Book Review: Signal to Noise

Signal to Noise Book Cover Signal to Noise
Silvia Moreno-Garcia
February 10, 2015
Prix Aurora Awards packet

A literary fantasy about love, music and sorcery, set against the background of Mexico City. Mexico City, 1988: Long before iTunes or MP3s, you said “I love you” with a mixtape. Meche, awkward and fifteen, has two equally unhip friends -- Sebastian and Daniela -- and a whole lot of vinyl records to keep her company. When she discovers how to cast spells using music, the future looks brighter for the trio. With help from this newfound magic, the three friends will piece together their broken families, change their status as non-entities, and maybe even find love... Mexico City, 2009: Two decades after abandoning the metropolis, Meche returns for her estranged father’s funeral. It’s hard enough to cope with her family, but then she runs into Sebastian, and it revives memories from her childhood she thought she buried a long time ago. What really happened back then? What precipitated the bitter falling out with her father? And, is there any magic left?

I’m having trouble processing the fact that I’ve already finished my first Aurora read. Certainly, at 272 pages, Signal to Noise isn’t a huge book, but it’s packed with all kinds of action.

In 1988, Meche is a fifteen-year-old girl with an obsession for music and an affinity for computers. She comes to realize that she can use her vinyl records to compose magical spells, and attempts to use this gift for both fair and foul reasons.  She’s at that age where she hasn’t fully matured, yet she’s not a child any longer. While other girls are pretty and popular, she’s dealing with pimples and social awkwardness. Her two best friends are similarly challenged and dealing with the pressures of their school’s social hierarchy. In addition, her parents are on the cusp of divorce. The only stable force in her life is the grandmother who tells her stories of magic and witches.

Fast-forward to 2009 and Meche returns to Mexico for her estranged father’s funeral. She has to confront her feelings about him and his abandonment of her family. She also has to face the friends she abused and some nasty home truths that have been keeping her from truly moving forward in her life.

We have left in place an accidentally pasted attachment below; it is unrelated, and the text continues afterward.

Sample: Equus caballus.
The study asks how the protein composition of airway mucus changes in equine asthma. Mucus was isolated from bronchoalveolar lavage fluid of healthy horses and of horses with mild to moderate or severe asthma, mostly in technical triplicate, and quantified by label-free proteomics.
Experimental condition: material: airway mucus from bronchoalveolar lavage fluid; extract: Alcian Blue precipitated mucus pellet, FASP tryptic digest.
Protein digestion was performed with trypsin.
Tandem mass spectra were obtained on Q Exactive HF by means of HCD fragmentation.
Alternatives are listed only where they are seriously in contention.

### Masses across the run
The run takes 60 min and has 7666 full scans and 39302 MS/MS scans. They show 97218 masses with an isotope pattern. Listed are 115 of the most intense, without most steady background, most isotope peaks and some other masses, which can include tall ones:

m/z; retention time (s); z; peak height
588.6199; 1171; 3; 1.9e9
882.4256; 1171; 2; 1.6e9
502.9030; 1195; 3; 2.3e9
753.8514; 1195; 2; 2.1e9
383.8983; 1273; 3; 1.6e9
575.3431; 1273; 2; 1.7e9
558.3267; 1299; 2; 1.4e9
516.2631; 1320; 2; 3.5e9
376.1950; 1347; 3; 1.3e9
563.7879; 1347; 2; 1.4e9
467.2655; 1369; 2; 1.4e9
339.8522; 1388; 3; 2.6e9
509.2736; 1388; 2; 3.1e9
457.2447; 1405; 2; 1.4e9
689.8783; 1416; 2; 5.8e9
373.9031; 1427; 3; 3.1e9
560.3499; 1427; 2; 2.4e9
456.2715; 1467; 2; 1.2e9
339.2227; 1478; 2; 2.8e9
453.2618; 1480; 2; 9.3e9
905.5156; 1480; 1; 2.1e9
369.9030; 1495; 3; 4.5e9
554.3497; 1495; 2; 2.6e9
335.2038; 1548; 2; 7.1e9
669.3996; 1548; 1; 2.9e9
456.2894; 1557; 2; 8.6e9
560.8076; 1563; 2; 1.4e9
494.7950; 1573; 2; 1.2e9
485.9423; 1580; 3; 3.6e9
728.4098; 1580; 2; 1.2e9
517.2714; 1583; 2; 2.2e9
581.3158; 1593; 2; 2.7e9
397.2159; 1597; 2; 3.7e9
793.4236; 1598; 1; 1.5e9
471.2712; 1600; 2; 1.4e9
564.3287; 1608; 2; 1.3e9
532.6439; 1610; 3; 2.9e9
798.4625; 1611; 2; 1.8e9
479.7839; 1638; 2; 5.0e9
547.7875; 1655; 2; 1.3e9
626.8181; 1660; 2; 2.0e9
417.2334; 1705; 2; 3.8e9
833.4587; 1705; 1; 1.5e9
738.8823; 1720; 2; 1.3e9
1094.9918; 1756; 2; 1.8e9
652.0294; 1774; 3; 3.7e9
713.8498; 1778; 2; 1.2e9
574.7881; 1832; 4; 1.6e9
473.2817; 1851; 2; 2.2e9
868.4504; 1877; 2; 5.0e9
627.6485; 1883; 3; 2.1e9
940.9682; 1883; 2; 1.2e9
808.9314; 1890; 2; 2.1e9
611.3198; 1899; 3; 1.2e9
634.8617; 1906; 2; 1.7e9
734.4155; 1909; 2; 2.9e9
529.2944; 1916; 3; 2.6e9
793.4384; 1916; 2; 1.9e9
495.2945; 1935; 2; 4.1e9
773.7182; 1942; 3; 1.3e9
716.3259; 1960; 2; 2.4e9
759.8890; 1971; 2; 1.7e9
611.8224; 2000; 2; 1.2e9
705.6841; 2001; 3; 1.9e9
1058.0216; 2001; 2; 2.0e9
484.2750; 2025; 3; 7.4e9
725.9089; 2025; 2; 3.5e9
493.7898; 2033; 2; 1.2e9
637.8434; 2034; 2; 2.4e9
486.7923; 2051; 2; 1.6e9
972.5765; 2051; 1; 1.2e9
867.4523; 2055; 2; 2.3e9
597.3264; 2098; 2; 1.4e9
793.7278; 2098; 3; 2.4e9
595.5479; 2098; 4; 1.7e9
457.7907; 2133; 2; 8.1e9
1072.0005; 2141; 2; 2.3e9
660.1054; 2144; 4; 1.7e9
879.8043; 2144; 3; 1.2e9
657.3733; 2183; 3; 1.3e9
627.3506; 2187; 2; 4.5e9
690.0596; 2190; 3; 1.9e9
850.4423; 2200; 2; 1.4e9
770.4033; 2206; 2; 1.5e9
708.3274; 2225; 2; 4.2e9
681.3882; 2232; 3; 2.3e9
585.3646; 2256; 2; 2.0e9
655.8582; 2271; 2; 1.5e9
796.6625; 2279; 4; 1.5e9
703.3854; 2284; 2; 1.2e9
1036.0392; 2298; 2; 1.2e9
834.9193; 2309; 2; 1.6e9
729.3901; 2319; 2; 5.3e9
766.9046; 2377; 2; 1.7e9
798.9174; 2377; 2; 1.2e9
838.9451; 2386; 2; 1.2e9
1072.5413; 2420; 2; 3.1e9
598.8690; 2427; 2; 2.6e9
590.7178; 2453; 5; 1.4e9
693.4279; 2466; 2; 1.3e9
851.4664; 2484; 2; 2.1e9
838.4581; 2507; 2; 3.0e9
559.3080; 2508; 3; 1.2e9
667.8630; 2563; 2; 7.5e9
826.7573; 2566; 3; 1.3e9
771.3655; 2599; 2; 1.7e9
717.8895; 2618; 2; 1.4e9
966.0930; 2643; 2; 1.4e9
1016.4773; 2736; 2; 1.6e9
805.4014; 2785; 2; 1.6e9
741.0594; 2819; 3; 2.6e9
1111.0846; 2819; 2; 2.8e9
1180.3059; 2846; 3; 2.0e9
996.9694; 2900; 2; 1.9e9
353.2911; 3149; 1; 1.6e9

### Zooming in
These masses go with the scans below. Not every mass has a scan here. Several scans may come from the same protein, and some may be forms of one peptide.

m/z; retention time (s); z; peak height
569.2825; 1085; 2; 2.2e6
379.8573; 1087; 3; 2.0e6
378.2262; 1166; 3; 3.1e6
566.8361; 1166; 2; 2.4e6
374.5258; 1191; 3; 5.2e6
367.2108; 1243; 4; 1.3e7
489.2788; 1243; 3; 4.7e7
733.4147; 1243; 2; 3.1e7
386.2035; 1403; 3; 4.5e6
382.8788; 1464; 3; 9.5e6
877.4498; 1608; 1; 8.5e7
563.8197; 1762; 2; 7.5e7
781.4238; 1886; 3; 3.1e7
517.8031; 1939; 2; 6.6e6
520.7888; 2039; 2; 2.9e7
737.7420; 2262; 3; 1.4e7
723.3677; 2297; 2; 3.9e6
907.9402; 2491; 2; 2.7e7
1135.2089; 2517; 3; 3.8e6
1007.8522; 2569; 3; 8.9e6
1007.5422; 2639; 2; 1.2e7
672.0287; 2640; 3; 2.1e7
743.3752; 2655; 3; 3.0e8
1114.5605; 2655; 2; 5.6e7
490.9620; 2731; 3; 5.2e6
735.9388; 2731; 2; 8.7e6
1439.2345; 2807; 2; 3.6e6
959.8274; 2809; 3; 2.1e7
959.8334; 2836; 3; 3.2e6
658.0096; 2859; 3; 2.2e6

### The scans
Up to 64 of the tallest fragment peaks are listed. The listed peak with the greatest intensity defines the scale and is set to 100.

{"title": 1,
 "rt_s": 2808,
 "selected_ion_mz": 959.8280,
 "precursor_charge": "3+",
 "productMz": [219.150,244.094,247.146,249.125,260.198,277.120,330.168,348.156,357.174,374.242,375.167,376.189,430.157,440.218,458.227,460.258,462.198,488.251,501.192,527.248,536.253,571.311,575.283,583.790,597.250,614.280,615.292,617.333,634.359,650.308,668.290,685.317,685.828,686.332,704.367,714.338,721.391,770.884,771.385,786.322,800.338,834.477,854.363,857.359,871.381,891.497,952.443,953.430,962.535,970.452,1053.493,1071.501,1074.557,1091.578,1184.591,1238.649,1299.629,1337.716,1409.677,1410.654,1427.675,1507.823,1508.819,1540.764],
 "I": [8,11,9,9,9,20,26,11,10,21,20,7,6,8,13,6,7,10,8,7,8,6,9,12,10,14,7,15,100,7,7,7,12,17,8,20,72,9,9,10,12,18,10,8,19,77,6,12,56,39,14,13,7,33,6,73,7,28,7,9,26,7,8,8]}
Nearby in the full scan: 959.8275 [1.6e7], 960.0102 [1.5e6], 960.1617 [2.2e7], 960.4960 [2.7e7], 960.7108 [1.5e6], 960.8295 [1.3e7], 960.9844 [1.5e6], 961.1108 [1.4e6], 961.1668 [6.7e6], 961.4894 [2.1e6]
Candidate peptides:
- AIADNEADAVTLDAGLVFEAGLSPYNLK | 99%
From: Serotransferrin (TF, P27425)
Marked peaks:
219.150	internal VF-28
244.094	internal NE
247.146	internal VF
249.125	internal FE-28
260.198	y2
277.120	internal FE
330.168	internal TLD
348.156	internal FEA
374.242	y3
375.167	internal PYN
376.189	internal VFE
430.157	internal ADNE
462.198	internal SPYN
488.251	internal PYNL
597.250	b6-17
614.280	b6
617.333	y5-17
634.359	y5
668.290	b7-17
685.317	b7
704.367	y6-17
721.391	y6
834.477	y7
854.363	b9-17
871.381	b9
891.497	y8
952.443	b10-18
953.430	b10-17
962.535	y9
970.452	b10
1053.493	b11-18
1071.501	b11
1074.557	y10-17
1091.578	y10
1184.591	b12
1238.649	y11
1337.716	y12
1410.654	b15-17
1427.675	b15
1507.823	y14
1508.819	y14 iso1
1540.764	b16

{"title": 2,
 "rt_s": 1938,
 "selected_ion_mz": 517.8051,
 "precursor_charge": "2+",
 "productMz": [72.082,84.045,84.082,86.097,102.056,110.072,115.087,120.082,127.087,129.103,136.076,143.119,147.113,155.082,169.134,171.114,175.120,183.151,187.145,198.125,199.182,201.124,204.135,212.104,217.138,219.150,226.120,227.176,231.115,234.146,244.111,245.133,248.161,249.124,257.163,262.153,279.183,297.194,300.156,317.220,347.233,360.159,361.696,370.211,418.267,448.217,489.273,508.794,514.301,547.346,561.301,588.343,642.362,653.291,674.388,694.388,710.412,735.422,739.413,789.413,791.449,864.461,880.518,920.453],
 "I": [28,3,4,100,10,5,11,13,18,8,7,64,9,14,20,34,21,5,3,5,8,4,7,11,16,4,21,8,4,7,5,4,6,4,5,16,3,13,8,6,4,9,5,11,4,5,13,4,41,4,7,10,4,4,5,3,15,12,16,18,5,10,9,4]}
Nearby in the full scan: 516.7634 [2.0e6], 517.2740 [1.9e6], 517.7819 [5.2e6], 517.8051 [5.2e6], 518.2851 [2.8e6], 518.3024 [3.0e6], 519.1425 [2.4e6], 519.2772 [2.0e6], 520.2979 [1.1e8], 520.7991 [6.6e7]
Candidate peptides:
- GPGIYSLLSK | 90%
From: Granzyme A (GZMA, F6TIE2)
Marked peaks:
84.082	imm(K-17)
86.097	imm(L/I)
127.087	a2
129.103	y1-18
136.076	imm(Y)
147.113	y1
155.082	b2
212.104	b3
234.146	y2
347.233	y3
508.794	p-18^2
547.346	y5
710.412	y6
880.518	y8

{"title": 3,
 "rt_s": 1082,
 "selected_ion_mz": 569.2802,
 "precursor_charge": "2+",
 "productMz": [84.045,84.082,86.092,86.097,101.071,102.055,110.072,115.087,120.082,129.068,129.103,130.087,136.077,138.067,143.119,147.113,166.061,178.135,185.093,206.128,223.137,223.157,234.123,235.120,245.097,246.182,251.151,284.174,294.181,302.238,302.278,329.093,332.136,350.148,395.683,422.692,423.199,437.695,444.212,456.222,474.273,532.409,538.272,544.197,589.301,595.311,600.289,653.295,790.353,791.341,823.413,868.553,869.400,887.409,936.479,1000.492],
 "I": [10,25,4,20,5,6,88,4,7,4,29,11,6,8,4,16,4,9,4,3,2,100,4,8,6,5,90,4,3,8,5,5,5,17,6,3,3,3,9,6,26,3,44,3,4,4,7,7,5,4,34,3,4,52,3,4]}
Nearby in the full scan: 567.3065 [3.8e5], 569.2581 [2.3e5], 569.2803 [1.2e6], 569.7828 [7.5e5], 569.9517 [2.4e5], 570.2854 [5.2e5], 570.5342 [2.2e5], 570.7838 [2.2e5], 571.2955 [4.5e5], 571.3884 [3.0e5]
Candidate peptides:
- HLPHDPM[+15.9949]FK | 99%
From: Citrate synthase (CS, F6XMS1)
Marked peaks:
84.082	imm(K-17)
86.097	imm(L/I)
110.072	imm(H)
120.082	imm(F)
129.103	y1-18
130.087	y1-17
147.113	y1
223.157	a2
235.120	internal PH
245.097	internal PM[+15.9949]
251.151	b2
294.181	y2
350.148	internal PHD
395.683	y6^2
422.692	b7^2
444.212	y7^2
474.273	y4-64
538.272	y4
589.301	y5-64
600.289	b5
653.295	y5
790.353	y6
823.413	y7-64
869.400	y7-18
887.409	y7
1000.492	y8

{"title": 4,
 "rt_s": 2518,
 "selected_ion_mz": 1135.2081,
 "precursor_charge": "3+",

The story is fast-paced and the characters are vividly realized. I started reading Signal to Noise a couple of days ago while recovering from a migraine. I blazed through the rest of it tonight. You give me a compelling enough story and I have trouble putting the book down. Dishes? What dishes?

As I’ve been doing my own reading and research into the art of writing, one of the major factors that keeps being mentioned is ‘voice’, both on a narrative level and a character level. If this story has one huge star quality, it’s the voice.

While I was reading, I was hearing a Spanish/English rhythm to the language, from the everyday English sentences to the occasional Spanish word or phrase. I don’t know how many people hear accents when they read, but I’m definitely one of them. Never let anyone tell you that a second-language class isn’t worth it — I made good use of my own high school Spanish education (sadly atrophied, but still useful).

Music is another huge aspect to this book, and as a music nerd, I appreciated the little touches that mentioning songs from specific eras lent to the story. Whether it was invoking the sultry tones of jazz or the pop-candy of Dead or Alive and Cyndi Lauper, the narrative and setting stayed firmly in focus depending on the music. My aforementioned high-school Spanish classes? The teacher totally had all us girls swooning over Luis Miguel. Thanks Mrs. Xander. Thanks.

As an aside, my grade-school French teacher tried the same tactic with a couple of Quebecois bands/singers, but he missed The Age of Hormones by about three years and it didn’t work out quite as well for him. Quel dommage.

In the end, Signal to Noise is a story of growing up, of forgiveness, and redemption. We see the mistakes made due to miscommunication, or the petty jealousies that feed immature selfishness. We see the sacrifices the more mature characters are willing to make, and in the end, it’s up to Meche to come to grips with the life she’s made for herself and see that she needs to move beyond the choices she’s made.

Wonderful story. Earns all my stars.

Now, if you’ll excuse me, I probably have some dishes that need washing…